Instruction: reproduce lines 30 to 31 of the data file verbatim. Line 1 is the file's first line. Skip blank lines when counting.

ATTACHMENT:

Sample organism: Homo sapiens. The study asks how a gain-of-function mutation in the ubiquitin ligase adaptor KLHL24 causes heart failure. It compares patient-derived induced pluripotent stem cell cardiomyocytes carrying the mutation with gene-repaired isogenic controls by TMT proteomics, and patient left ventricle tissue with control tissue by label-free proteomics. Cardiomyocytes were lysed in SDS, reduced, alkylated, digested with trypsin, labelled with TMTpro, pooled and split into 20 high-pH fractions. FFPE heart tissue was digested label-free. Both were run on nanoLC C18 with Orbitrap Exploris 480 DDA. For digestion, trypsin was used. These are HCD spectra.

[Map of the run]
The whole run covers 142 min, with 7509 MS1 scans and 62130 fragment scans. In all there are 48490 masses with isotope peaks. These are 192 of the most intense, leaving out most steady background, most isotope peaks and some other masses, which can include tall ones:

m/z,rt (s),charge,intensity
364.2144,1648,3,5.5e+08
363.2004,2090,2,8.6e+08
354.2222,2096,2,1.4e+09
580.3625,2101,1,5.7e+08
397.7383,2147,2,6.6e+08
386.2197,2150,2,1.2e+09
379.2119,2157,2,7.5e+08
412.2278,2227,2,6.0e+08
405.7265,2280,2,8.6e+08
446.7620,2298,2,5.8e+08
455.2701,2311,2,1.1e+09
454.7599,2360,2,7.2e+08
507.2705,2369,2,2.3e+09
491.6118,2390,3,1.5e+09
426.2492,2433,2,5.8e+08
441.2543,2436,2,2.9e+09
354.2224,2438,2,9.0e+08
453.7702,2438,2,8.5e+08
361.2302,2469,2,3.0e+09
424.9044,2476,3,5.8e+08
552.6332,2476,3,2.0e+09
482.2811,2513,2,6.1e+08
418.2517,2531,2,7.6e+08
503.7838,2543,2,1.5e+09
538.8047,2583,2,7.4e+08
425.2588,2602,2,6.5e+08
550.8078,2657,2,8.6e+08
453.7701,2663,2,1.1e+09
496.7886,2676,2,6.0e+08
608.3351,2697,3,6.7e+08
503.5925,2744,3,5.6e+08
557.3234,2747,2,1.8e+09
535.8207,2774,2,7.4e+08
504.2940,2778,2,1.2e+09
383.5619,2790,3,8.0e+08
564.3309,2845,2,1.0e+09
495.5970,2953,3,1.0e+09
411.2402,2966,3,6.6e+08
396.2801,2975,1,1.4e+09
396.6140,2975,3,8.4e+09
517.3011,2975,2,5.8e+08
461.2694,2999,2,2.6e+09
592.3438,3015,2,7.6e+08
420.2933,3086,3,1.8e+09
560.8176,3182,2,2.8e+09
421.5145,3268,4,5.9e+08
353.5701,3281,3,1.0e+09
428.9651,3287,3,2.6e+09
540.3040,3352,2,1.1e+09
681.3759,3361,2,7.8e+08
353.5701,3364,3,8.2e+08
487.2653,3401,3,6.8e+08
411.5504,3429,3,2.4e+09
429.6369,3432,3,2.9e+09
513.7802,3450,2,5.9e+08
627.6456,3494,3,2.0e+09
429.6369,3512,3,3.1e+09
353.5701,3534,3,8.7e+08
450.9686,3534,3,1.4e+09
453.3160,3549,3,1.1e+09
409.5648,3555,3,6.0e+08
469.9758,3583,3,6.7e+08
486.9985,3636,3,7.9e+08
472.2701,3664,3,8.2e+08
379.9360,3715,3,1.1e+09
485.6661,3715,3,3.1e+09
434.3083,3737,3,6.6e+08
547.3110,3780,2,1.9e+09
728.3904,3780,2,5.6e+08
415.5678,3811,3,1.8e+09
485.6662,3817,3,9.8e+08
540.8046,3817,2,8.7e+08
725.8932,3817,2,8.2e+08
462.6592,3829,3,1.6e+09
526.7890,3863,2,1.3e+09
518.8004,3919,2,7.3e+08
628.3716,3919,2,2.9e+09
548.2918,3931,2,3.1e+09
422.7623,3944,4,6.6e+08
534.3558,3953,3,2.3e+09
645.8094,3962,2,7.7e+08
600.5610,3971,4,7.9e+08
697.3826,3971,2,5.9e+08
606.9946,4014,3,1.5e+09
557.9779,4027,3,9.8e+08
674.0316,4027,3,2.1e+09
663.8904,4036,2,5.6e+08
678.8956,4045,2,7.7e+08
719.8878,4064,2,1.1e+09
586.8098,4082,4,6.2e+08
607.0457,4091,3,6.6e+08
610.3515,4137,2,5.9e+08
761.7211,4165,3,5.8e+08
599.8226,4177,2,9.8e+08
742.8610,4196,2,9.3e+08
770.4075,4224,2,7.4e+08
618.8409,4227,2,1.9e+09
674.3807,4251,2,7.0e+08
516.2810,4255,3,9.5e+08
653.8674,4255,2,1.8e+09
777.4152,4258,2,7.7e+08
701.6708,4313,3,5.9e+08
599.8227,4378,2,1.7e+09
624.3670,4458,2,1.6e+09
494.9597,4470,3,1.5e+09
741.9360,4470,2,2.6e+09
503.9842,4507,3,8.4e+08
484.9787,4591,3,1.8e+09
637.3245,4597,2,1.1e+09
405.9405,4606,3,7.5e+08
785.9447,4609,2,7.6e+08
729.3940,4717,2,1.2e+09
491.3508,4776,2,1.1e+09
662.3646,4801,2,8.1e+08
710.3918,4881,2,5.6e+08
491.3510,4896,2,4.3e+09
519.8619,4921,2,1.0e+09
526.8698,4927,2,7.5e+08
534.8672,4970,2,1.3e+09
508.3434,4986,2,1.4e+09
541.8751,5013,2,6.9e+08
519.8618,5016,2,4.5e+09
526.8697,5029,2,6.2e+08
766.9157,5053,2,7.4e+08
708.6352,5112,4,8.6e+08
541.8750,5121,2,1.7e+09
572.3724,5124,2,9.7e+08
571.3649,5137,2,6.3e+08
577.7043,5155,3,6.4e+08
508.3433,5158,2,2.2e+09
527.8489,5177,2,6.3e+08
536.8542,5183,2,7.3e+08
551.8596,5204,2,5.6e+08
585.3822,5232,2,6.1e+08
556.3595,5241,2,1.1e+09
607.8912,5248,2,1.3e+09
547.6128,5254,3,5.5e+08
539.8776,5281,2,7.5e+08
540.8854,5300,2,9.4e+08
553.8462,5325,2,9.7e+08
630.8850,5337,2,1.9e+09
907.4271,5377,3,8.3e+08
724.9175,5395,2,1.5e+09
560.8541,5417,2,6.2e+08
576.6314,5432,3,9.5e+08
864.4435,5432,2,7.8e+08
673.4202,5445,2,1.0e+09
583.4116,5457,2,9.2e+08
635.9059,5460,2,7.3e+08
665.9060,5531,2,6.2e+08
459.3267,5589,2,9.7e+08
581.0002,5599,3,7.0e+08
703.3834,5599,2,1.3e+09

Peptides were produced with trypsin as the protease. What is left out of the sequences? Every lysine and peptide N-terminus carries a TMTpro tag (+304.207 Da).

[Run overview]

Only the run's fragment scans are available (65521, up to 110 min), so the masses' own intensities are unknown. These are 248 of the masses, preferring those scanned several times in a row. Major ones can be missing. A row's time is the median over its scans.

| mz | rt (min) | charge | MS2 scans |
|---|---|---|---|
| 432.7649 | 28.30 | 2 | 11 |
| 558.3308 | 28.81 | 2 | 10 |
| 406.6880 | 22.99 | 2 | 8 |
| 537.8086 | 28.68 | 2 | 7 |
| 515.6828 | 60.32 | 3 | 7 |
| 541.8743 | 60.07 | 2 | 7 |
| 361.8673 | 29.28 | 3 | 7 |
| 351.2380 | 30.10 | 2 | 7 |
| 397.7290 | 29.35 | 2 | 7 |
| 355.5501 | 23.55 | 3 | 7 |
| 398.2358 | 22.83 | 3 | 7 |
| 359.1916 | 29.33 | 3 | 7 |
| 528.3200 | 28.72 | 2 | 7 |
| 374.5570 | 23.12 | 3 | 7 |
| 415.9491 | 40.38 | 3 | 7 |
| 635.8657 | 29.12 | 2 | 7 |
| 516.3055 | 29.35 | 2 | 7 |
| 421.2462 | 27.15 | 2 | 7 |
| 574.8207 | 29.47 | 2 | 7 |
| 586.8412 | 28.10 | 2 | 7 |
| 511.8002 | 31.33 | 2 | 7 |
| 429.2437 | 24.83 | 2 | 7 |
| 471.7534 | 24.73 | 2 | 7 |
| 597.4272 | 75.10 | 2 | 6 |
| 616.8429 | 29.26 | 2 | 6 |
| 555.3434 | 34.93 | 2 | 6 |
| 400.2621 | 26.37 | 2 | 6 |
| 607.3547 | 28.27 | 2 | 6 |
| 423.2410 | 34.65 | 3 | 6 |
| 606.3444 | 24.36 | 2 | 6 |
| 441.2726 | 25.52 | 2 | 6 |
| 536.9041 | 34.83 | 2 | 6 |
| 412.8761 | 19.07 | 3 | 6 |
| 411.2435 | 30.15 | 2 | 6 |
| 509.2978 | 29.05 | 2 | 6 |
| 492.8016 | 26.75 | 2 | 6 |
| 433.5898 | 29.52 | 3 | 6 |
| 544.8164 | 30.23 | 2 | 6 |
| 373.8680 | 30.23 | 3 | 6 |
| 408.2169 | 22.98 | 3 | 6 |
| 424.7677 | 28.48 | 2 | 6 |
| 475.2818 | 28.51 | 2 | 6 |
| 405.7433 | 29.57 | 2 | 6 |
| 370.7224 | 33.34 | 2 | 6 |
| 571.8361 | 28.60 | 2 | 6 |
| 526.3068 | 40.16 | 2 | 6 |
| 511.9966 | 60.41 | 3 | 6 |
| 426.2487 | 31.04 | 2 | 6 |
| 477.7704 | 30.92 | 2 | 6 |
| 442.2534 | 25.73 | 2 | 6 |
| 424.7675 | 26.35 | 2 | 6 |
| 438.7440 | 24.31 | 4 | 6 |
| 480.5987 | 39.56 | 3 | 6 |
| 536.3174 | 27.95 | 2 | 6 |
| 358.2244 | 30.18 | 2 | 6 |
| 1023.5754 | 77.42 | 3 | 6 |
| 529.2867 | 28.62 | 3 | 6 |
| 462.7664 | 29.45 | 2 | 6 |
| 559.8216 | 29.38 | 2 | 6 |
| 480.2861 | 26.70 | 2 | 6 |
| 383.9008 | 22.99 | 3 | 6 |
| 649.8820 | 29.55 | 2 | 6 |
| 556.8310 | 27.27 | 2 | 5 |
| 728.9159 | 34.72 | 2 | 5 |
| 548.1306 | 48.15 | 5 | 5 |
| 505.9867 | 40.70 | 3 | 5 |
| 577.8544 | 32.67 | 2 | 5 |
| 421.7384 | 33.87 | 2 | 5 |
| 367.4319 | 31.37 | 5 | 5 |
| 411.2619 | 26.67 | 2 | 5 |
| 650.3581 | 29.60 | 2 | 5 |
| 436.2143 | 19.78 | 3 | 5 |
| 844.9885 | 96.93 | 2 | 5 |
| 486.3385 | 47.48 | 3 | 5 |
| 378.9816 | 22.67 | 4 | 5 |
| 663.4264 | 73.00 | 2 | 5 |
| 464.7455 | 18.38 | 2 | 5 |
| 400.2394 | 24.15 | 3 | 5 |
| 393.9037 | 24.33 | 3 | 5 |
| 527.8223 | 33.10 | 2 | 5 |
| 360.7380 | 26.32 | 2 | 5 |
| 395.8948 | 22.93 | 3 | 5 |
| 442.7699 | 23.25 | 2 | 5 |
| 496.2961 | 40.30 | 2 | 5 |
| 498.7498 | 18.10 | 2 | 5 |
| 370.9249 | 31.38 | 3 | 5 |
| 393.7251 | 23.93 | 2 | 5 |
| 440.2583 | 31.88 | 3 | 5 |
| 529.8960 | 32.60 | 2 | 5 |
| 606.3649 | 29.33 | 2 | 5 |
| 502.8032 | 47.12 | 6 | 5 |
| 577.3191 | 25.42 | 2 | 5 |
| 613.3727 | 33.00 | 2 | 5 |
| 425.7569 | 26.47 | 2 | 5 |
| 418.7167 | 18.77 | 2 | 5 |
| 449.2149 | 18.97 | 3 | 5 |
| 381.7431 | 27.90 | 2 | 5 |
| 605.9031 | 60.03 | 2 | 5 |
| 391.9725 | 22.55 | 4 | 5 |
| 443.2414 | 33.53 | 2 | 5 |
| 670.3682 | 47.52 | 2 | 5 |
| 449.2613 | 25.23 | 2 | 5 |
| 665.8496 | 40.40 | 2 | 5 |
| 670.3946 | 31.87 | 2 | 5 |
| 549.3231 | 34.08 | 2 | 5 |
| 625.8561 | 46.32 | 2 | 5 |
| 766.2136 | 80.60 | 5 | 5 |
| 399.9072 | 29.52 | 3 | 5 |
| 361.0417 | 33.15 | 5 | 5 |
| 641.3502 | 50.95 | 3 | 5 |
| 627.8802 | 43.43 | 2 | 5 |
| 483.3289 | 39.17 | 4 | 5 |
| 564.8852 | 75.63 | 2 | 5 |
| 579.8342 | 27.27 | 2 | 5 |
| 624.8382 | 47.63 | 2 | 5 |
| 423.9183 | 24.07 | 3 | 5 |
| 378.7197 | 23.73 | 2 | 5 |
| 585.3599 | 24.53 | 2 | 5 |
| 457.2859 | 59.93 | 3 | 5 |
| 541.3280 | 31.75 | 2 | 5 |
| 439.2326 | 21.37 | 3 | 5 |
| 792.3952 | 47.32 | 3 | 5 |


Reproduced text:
425.2588,2602,2,6.5e+08
550.8078,2657,2,8.6e+08